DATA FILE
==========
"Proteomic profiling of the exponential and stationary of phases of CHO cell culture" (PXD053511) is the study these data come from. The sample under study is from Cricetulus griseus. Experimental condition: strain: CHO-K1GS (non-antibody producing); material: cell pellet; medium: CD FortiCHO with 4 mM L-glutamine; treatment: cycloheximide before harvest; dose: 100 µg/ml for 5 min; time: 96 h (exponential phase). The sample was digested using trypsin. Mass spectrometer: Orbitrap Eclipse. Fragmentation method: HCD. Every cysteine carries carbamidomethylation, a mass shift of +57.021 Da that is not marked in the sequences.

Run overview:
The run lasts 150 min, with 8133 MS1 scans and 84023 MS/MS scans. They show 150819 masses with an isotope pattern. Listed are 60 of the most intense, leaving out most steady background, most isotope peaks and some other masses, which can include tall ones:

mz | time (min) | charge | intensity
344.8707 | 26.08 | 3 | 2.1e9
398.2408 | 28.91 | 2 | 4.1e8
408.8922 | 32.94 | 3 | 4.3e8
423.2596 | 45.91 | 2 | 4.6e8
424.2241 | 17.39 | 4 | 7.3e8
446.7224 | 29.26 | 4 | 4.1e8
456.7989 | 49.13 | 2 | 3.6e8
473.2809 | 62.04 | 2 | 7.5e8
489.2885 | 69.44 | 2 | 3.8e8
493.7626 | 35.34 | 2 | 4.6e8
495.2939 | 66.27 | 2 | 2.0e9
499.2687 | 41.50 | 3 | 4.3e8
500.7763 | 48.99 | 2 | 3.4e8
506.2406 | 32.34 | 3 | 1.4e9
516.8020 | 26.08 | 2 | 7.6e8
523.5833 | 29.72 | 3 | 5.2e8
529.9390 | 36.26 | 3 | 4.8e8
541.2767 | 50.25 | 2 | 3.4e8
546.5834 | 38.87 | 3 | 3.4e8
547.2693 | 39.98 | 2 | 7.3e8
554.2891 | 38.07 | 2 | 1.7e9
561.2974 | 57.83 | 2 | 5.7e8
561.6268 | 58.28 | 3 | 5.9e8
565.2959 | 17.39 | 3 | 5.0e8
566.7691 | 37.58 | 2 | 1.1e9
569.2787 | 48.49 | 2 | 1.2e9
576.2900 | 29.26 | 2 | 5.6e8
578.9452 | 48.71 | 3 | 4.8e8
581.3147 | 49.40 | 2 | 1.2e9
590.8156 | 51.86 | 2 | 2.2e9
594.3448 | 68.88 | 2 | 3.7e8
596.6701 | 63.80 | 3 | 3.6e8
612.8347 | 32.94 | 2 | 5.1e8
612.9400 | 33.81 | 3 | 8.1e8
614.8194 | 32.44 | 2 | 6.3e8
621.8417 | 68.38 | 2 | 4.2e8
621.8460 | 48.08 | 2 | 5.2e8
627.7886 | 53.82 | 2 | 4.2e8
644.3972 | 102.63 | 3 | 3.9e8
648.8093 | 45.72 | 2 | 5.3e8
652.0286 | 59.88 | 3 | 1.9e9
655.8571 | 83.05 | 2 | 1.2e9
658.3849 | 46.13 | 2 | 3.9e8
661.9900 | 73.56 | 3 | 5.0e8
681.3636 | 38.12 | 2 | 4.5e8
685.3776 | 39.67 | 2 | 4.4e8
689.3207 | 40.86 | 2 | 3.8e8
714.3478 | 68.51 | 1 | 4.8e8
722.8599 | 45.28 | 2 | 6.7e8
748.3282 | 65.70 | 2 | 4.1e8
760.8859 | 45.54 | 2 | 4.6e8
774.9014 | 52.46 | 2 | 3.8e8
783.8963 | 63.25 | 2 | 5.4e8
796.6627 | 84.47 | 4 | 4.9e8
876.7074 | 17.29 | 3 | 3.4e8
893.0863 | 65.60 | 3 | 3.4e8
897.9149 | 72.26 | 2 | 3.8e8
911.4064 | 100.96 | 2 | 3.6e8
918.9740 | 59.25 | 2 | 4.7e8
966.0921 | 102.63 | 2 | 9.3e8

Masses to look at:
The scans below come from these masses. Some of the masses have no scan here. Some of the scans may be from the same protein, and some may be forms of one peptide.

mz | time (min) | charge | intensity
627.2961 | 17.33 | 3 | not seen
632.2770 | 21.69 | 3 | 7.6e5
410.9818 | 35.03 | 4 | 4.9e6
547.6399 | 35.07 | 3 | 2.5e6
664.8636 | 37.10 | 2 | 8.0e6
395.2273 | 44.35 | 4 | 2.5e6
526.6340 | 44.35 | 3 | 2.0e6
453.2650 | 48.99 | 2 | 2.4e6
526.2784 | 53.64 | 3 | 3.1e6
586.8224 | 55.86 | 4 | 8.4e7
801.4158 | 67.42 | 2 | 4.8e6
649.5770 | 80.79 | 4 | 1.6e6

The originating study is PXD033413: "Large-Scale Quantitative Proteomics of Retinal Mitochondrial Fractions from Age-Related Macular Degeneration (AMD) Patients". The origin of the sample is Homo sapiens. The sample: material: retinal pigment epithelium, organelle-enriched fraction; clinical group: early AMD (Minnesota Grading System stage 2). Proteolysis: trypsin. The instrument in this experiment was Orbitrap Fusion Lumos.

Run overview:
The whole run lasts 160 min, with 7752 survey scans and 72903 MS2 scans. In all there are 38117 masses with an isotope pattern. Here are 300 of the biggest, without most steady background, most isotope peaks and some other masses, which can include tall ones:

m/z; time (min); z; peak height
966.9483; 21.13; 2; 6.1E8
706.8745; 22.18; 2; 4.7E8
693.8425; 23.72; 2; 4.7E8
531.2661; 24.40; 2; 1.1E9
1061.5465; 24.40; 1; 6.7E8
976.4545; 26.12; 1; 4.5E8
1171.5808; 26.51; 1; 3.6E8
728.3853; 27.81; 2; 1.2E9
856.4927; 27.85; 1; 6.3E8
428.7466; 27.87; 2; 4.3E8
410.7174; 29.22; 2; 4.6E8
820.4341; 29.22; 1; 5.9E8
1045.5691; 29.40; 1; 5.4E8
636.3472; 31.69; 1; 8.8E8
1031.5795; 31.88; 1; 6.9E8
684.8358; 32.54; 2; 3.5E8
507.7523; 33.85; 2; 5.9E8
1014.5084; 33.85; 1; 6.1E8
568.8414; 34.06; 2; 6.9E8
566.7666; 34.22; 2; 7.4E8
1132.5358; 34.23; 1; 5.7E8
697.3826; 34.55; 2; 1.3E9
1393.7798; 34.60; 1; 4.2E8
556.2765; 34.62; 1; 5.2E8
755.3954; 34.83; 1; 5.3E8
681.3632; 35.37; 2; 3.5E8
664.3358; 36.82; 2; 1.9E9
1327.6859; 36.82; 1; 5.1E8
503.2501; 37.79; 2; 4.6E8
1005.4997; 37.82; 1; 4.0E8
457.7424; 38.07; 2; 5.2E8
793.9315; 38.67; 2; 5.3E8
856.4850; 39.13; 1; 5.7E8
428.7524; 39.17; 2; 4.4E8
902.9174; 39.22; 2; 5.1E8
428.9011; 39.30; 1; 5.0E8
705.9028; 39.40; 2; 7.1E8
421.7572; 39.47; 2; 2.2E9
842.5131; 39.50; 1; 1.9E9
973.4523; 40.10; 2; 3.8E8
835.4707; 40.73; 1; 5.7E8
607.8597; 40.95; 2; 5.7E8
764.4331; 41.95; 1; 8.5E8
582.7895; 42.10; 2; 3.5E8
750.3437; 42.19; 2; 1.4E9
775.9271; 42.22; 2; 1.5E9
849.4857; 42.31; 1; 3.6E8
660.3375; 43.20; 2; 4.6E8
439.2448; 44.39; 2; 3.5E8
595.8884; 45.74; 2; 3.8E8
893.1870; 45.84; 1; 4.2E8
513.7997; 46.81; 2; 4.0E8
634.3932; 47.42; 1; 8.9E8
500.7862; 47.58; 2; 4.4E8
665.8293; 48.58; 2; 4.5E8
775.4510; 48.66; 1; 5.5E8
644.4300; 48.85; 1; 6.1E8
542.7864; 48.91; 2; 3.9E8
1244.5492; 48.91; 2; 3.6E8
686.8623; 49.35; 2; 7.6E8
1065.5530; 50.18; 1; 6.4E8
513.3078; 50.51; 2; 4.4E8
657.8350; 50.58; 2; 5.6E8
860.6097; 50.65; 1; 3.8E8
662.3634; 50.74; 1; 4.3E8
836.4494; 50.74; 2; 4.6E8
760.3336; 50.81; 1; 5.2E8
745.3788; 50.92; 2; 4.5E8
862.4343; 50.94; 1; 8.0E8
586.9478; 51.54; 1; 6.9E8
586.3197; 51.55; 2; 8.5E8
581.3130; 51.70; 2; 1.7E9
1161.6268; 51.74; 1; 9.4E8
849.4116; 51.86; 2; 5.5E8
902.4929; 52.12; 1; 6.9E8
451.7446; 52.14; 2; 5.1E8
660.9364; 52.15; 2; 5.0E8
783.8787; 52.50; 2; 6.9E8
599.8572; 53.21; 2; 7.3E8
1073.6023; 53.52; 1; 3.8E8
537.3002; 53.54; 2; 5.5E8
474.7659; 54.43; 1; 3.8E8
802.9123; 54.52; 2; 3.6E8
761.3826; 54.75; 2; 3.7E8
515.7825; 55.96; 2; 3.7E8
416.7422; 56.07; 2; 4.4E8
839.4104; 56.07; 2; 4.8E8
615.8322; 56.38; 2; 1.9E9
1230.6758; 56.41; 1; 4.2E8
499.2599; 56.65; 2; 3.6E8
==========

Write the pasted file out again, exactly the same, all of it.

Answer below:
"Proteomic profiling of the exponential and stationary of phases of CHO cell culture" (PXD053511) is the study these data come from. The sample under study is from Cricetulus griseus. Experimental condition: strain: CHO-K1GS (non-antibody producing); material: cell pellet; medium: CD FortiCHO with 4 mM L-glutamine; treatment: cycloheximide before harvest; dose: 100 µg/ml for 5 min; time: 96 h (exponential phase). The sample was digested using trypsin. Mass spectrometer: Orbitrap Eclipse. Fragmentation method: HCD. Every cysteine carries carbamidomethylation, a mass shift of +57.021 Da that is not marked in the sequences.

Run overview:
The run lasts 150 min, with 8133 MS1 scans and 84023 MS/MS scans. They show 150819 masses with an isotope pattern. Listed are 60 of the most intense, leaving out most steady background, most isotope peaks and some other masses, which can include tall ones:

mz | time (min) | charge | intensity
344.8707 | 26.08 | 3 | 2.1e9
398.2408 | 28.91 | 2 | 4.1e8
408.8922 | 32.94 | 3 | 4.3e8
423.2596 | 45.91 | 2 | 4.6e8
424.2241 | 17.39 | 4 | 7.3e8
446.7224 | 29.26 | 4 | 4.1e8
456.7989 | 49.13 | 2 | 3.6e8
473.2809 | 62.04 | 2 | 7.5e8
489.2885 | 69.44 | 2 | 3.8e8
493.7626 | 35.34 | 2 | 4.6e8
495.2939 | 66.27 | 2 | 2.0e9
499.2687 | 41.50 | 3 | 4.3e8
500.7763 | 48.99 | 2 | 3.4e8
506.2406 | 32.34 | 3 | 1.4e9
516.8020 | 26.08 | 2 | 7.6e8
523.5833 | 29.72 | 3 | 5.2e8
529.9390 | 36.26 | 3 | 4.8e8
541.2767 | 50.25 | 2 | 3.4e8
546.5834 | 38.87 | 3 | 3.4e8
547.2693 | 39.98 | 2 | 7.3e8
554.2891 | 38.07 | 2 | 1.7e9
561.2974 | 57.83 | 2 | 5.7e8
561.6268 | 58.28 | 3 | 5.9e8
565.2959 | 17.39 | 3 | 5.0e8
566.7691 | 37.58 | 2 | 1.1e9
569.2787 | 48.49 | 2 | 1.2e9
576.2900 | 29.26 | 2 | 5.6e8
578.9452 | 48.71 | 3 | 4.8e8
581.3147 | 49.40 | 2 | 1.2e9
590.8156 | 51.86 | 2 | 2.2e9
594.3448 | 68.88 | 2 | 3.7e8
596.6701 | 63.80 | 3 | 3.6e8
612.8347 | 32.94 | 2 | 5.1e8
612.9400 | 33.81 | 3 | 8.1e8
614.8194 | 32.44 | 2 | 6.3e8
621.8417 | 68.38 | 2 | 4.2e8
621.8460 | 48.08 | 2 | 5.2e8
627.7886 | 53.82 | 2 | 4.2e8
644.3972 | 102.63 | 3 | 3.9e8
648.8093 | 45.72 | 2 | 5.3e8
652.0286 | 59.88 | 3 | 1.9e9
655.8571 | 83.05 | 2 | 1.2e9
658.3849 | 46.13 | 2 | 3.9e8
661.9900 | 73.56 | 3 | 5.0e8
681.3636 | 38.12 | 2 | 4.5e8
685.3776 | 39.67 | 2 | 4.4e8
689.3207 | 40.86 | 2 | 3.8e8
714.3478 | 68.51 | 1 | 4.8e8
722.8599 | 45.28 | 2 | 6.7e8
748.3282 | 65.70 | 2 | 4.1e8
760.8859 | 45.54 | 2 | 4.6e8
774.9014 | 52.46 | 2 | 3.8e8
783.8963 | 63.25 | 2 | 5.4e8
796.6627 | 84.47 | 4 | 4.9e8
876.7074 | 17.29 | 3 | 3.4e8
893.0863 | 65.60 | 3 | 3.4e8
897.9149 | 72.26 | 2 | 3.8e8
911.4064 | 100.96 | 2 | 3.6e8
918.9740 | 59.25 | 2 | 4.7e8
966.0921 | 102.63 | 2 | 9.3e8

Masses to look at:
The scans below come from these masses. Some of the masses have no scan here. Some of the scans may be from the same protein, and some may be forms of one peptide.

mz | time (min) | charge | intensity
627.2961 | 17.33 | 3 | not seen
632.2770 | 21.69 | 3 | 7.6e5
410.9818 | 35.03 | 4 | 4.9e6
547.6399 | 35.07 | 3 | 2.5e6
664.8636 | 37.10 | 2 | 8.0e6
395.2273 | 44.35 | 4 | 2.5e6
526.6340 | 44.35 | 3 | 2.0e6
453.2650 | 48.99 | 2 | 2.4e6
526.2784 | 53.64 | 3 | 3.1e6
586.8224 | 55.86 | 4 | 8.4e7
801.4158 | 67.42 | 2 | 4.8e6
649.5770 | 80.79 | 4 | 1.6e6

The originating study is PXD033413: "Large-Scale Quantitative Proteomics of Retinal Mitochondrial Fractions from Age-Related Macular Degeneration (AMD) Patients". The origin of the sample is Homo sapiens. The sample: material: retinal pigment epithelium, organelle-enriched fraction; clinical group: early AMD (Minnesota Grading System stage 2). Proteolysis: trypsin. The instrument in this experiment was Orbitrap Fusion Lumos.

Run overview:
The whole run lasts 160 min, with 7752 survey scans and 72903 MS2 scans. In all there are 38117 masses with an isotope pattern. Here are 300 of the biggest, without most steady background, most isotope peaks and some other masses, which can include tall ones:

m/z; time (min); z; peak height
966.9483; 21.13; 2; 6.1E8
706.8745; 22.18; 2; 4.7E8
693.8425; 23.72; 2; 4.7E8
531.2661; 24.40; 2; 1.1E9
1061.5465; 24.40; 1; 6.7E8
976.4545; 26.12; 1; 4.5E8
1171.5808; 26.51; 1; 3.6E8
728.3853; 27.81; 2; 1.2E9
856.4927; 27.85; 1; 6.3E8
428.7466; 27.87; 2; 4.3E8
410.7174; 29.22; 2; 4.6E8
820.4341; 29.22; 1; 5.9E8
1045.5691; 29.40; 1; 5.4E8
636.3472; 31.69; 1; 8.8E8
1031.5795; 31.88; 1; 6.9E8
684.8358; 32.54; 2; 3.5E8
507.7523; 33.85; 2; 5.9E8
1014.5084; 33.85; 1; 6.1E8
568.8414; 34.06; 2; 6.9E8
566.7666; 34.22; 2; 7.4E8
1132.5358; 34.23; 1; 5.7E8
697.3826; 34.55; 2; 1.3E9
1393.7798; 34.60; 1; 4.2E8
556.2765; 34.62; 1; 5.2E8
755.3954; 34.83; 1; 5.3E8
681.3632; 35.37; 2; 3.5E8
664.3358; 36.82; 2; 1.9E9
1327.6859; 36.82; 1; 5.1E8
503.2501; 37.79; 2; 4.6E8
1005.4997; 37.82; 1; 4.0E8
457.7424; 38.07; 2; 5.2E8
793.9315; 38.67; 2; 5.3E8
856.4850; 39.13; 1; 5.7E8
428.7524; 39.17; 2; 4.4E8
902.9174; 39.22; 2; 5.1E8
428.9011; 39.30; 1; 5.0E8
705.9028; 39.40; 2; 7.1E8
421.7572; 39.47; 2; 2.2E9
842.5131; 39.50; 1; 1.9E9
973.4523; 40.10; 2; 3.8E8
835.4707; 40.73; 1; 5.7E8
607.8597; 40.95; 2; 5.7E8
764.4331; 41.95; 1; 8.5E8
582.7895; 42.10; 2; 3.5E8
750.3437; 42.19; 2; 1.4E9
775.9271; 42.22; 2; 1.5E9
849.4857; 42.31; 1; 3.6E8
660.3375; 43.20; 2; 4.6E8
439.2448; 44.39; 2; 3.5E8
595.8884; 45.74; 2; 3.8E8
893.1870; 45.84; 1; 4.2E8
513.7997; 46.81; 2; 4.0E8
634.3932; 47.42; 1; 8.9E8
500.7862; 47.58; 2; 4.4E8
665.8293; 48.58; 2; 4.5E8
775.4510; 48.66; 1; 5.5E8
644.4300; 48.85; 1; 6.1E8
542.7864; 48.91; 2; 3.9E8
1244.5492; 48.91; 2; 3.6E8
686.8623; 49.35; 2; 7.6E8
1065.5530; 50.18; 1; 6.4E8
513.3078; 50.51; 2; 4.4E8
657.8350; 50.58; 2; 5.6E8
860.6097; 50.65; 1; 3.8E8
662.3634; 50.74; 1; 4.3E8
836.4494; 50.74; 2; 4.6E8
760.3336; 50.81; 1; 5.2E8
745.3788; 50.92; 2; 4.5E8
862.4343; 50.94; 1; 8.0E8
586.9478; 51.54; 1; 6.9E8
586.3197; 51.55; 2; 8.5E8
581.3130; 51.70; 2; 1.7E9
1161.6268; 51.74; 1; 9.4E8
849.4116; 51.86; 2; 5.5E8
902.4929; 52.12; 1; 6.9E8
451.7446; 52.14; 2; 5.1E8
660.9364; 52.15; 2; 5.0E8
783.8787; 52.50; 2; 6.9E8
599.8572; 53.21; 2; 7.3E8
1073.6023; 53.52; 1; 3.8E8
537.3002; 53.54; 2; 5.5E8
474.7659; 54.43; 1; 3.8E8
802.9123; 54.52; 2; 3.6E8
761.3826; 54.75; 2; 3.7E8
515.7825; 55.96; 2; 3.7E8
416.7422; 56.07; 2; 4.4E8
839.4104; 56.07; 2; 4.8E8
615.8322; 56.38; 2; 1.9E9
1230.6758; 56.41; 1; 4.2E8
499.2599; 56.65; 2; 3.6E8